1. What about really high rep ranges? You note 12 it seems as considered high, and other places I’ve seen that listed too. I admit I’m running a BB routine right now, I’m halfway through it, and I’m HATING half of it because half of it seems to have me doing 16-20 reps! Frankly while I actually like hitting the gym, I get extremely bored trying to push out 16 reps.

    • Doing sets of 16-20 reps can build muscle quite effectively for a while. But they will do nothing for strength development, so you don’t want to be spending half your workout training in that rep range. And if you don’t enjoy doing them, there is no real reason to do them at all.

  2. I trained muscle group once a week….and stay in place for long! I eat lot of protein ,carbs and healthy fats but not help! Try training on this way push-pull-legs I start to get bigger and stronger! Thank You!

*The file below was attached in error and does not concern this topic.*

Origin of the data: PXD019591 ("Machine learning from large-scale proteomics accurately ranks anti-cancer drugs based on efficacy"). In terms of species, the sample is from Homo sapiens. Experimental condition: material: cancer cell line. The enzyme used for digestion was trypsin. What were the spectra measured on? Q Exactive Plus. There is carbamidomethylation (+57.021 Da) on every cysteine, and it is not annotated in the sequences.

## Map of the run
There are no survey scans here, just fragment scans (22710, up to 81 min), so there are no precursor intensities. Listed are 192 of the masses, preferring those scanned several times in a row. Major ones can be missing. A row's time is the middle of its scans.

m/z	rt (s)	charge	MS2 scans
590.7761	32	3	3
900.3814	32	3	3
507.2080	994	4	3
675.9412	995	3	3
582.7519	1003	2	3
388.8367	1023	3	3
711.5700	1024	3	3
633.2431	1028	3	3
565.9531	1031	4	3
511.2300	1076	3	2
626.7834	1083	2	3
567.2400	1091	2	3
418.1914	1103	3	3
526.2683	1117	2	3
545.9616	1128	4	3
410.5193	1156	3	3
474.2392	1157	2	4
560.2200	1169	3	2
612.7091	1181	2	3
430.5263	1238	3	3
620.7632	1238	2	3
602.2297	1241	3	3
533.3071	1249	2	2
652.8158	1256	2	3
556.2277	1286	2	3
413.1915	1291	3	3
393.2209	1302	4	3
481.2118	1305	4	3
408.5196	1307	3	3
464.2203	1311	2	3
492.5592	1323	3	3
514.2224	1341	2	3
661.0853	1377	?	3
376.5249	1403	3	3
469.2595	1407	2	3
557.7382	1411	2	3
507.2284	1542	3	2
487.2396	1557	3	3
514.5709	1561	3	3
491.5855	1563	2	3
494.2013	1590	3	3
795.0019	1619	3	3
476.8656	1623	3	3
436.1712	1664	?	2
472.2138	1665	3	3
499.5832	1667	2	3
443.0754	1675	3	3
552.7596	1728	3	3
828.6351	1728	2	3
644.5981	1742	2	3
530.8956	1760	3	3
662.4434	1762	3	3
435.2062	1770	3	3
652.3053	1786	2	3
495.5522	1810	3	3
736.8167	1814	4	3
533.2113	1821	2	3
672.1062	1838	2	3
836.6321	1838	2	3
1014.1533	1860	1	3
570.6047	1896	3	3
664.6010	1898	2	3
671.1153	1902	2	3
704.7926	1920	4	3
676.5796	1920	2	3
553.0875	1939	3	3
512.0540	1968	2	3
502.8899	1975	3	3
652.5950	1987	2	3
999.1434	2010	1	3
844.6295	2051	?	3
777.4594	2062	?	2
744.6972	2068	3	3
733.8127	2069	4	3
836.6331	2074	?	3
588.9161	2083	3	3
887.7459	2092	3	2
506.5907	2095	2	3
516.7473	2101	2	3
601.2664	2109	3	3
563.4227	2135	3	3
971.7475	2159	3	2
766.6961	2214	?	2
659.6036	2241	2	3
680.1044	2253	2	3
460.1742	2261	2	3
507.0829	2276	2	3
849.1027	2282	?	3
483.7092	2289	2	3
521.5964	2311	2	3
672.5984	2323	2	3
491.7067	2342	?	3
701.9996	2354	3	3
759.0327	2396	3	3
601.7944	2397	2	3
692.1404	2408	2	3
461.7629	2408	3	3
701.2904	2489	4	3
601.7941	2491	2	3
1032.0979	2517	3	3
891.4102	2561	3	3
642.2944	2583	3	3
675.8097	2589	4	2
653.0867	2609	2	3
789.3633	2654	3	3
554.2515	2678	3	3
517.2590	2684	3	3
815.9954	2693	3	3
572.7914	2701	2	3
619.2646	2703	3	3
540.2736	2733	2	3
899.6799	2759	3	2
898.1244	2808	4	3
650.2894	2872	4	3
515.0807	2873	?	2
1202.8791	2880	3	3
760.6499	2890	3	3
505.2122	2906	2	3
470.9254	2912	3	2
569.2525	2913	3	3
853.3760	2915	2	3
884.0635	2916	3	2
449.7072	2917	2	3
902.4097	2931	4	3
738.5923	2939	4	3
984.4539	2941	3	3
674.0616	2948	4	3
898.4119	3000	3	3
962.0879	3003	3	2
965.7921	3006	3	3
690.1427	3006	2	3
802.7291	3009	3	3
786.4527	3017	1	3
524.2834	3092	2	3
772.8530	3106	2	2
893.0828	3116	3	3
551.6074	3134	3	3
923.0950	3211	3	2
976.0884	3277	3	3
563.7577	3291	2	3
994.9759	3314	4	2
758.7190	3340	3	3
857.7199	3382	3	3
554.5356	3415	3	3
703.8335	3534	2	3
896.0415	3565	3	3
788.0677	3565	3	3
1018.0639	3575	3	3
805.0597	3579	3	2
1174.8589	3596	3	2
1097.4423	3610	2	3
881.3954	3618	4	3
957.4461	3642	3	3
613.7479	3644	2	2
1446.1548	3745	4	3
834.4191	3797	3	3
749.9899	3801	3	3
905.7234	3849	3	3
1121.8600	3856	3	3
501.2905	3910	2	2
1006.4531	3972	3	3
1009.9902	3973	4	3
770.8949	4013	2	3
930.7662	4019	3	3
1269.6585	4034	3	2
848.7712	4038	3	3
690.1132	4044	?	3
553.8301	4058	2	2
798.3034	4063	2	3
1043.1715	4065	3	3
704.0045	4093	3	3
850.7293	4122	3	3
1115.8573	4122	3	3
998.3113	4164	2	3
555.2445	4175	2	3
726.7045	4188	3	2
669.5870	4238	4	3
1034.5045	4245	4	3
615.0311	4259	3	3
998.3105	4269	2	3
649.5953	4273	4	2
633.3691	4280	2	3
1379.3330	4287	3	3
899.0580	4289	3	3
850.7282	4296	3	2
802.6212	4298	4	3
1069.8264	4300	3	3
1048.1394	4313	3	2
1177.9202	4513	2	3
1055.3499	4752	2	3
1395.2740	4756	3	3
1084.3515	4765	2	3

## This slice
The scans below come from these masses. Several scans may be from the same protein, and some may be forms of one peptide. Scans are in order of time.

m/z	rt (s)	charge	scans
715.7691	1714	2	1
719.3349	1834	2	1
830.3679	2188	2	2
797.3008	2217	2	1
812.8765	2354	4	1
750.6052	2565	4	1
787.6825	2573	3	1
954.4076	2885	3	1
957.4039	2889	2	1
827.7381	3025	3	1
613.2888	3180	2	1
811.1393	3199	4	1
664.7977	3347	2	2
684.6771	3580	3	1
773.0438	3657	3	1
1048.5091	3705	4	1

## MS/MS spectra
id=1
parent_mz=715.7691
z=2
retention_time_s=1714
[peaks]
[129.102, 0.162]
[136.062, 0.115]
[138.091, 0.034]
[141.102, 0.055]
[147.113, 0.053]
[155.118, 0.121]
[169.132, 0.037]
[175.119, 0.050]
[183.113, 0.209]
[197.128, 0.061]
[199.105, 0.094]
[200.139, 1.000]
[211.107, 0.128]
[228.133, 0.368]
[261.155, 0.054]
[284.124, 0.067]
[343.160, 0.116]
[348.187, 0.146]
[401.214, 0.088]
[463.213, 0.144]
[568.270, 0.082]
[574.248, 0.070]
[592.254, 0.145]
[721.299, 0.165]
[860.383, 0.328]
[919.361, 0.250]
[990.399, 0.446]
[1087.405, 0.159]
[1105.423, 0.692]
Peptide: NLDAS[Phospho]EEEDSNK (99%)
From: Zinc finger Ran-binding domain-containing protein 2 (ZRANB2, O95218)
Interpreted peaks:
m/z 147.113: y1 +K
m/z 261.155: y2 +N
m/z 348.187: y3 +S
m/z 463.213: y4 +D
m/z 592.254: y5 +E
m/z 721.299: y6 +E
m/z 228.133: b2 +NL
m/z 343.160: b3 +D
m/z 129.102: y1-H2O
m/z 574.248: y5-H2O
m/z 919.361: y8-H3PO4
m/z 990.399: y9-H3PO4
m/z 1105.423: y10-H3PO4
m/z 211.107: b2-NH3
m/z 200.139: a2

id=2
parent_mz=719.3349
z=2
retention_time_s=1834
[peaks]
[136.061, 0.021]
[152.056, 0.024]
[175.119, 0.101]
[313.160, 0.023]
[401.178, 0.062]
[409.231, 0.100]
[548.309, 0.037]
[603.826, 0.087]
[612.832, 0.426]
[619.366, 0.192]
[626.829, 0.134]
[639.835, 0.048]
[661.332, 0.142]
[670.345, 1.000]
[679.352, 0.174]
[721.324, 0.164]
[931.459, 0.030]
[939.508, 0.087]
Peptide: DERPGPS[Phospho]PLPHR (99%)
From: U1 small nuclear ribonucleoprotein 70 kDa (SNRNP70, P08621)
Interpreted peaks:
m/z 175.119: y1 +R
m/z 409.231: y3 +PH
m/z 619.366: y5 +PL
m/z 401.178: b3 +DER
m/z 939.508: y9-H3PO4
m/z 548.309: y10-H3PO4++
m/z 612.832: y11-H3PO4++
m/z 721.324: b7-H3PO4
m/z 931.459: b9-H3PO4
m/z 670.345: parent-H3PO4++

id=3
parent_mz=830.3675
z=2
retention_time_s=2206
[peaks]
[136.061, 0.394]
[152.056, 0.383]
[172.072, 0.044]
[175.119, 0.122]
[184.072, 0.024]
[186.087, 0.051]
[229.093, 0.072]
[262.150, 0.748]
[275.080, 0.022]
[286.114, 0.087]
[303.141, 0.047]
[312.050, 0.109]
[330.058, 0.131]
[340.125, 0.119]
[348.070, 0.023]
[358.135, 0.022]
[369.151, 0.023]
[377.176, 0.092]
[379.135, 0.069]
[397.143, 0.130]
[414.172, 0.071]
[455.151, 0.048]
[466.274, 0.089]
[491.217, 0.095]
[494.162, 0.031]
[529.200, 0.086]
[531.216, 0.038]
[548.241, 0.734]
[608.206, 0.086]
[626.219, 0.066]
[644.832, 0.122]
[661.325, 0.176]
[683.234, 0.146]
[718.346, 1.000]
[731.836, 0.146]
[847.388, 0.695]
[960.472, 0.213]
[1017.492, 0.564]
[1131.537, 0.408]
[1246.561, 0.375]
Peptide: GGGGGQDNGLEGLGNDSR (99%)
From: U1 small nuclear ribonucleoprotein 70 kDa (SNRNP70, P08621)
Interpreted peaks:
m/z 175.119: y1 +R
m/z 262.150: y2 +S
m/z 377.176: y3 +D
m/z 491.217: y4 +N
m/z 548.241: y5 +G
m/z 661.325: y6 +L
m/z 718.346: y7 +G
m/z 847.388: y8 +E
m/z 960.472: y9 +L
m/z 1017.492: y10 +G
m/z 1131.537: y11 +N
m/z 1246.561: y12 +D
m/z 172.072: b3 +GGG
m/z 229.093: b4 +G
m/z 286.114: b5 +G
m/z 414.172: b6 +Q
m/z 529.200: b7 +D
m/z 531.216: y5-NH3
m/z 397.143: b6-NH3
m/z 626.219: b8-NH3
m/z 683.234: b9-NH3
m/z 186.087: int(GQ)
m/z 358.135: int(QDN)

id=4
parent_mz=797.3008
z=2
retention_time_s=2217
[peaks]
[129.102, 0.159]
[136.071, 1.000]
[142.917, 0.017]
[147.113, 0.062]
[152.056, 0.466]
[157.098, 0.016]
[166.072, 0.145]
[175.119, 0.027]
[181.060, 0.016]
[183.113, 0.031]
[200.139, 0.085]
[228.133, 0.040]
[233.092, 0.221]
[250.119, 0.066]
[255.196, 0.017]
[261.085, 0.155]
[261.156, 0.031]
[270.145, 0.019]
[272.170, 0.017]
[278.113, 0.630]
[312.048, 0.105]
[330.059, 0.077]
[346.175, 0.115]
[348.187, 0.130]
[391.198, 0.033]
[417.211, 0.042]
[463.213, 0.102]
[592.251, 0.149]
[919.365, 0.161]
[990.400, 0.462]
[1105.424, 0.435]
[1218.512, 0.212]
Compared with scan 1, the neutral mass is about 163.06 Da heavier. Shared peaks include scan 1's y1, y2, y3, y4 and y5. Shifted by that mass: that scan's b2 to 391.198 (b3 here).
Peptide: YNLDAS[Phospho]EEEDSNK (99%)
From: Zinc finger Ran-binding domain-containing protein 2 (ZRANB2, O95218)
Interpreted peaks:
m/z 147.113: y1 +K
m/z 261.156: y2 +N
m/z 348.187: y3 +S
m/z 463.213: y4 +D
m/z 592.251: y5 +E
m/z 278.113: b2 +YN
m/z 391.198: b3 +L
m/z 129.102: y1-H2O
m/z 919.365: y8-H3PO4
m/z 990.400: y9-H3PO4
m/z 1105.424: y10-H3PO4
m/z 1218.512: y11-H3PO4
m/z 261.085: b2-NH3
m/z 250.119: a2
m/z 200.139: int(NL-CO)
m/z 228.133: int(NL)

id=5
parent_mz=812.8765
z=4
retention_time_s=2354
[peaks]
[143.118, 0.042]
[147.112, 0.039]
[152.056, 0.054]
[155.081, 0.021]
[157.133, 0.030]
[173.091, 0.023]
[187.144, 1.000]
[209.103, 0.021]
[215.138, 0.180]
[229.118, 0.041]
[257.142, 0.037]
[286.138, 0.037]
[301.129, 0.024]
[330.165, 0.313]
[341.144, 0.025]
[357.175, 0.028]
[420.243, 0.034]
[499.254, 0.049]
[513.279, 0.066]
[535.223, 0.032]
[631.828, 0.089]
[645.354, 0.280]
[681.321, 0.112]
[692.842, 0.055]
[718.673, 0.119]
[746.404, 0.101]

3. Thanks for your article. I am a personal trainer at the downtown YMCA in Fort Worth, TX. I have my clients, as well as myself, train chest, back, biceps, and triceps on Day 1, then legs and traps and conditioning on Day 2. We have variations, such as adding some battle ropes and medicine ball slams for conditioning. I HAVE LOST 30 POUNDS IN 3 MONTHS WITH NO TREADMILL, BIKE, OR ELLIPTICAL. At 49 years old, I have kept my strength and size while trimming to 6 feet and 182 pounds. My advanced lifters use a reverse pyramid on bench press; for example, 205 for 6 reps, rest 2 minutes, 185 for 8 reps, rest 2 minutes, and 165 for 10 reps. I just decrease the weight by ten percent with each set. Thanks!! David

    • Glad you liked the article David; and great to hear about the progress you have made. That’s excellent. And yes, reverse pyramid training is a really good way to train.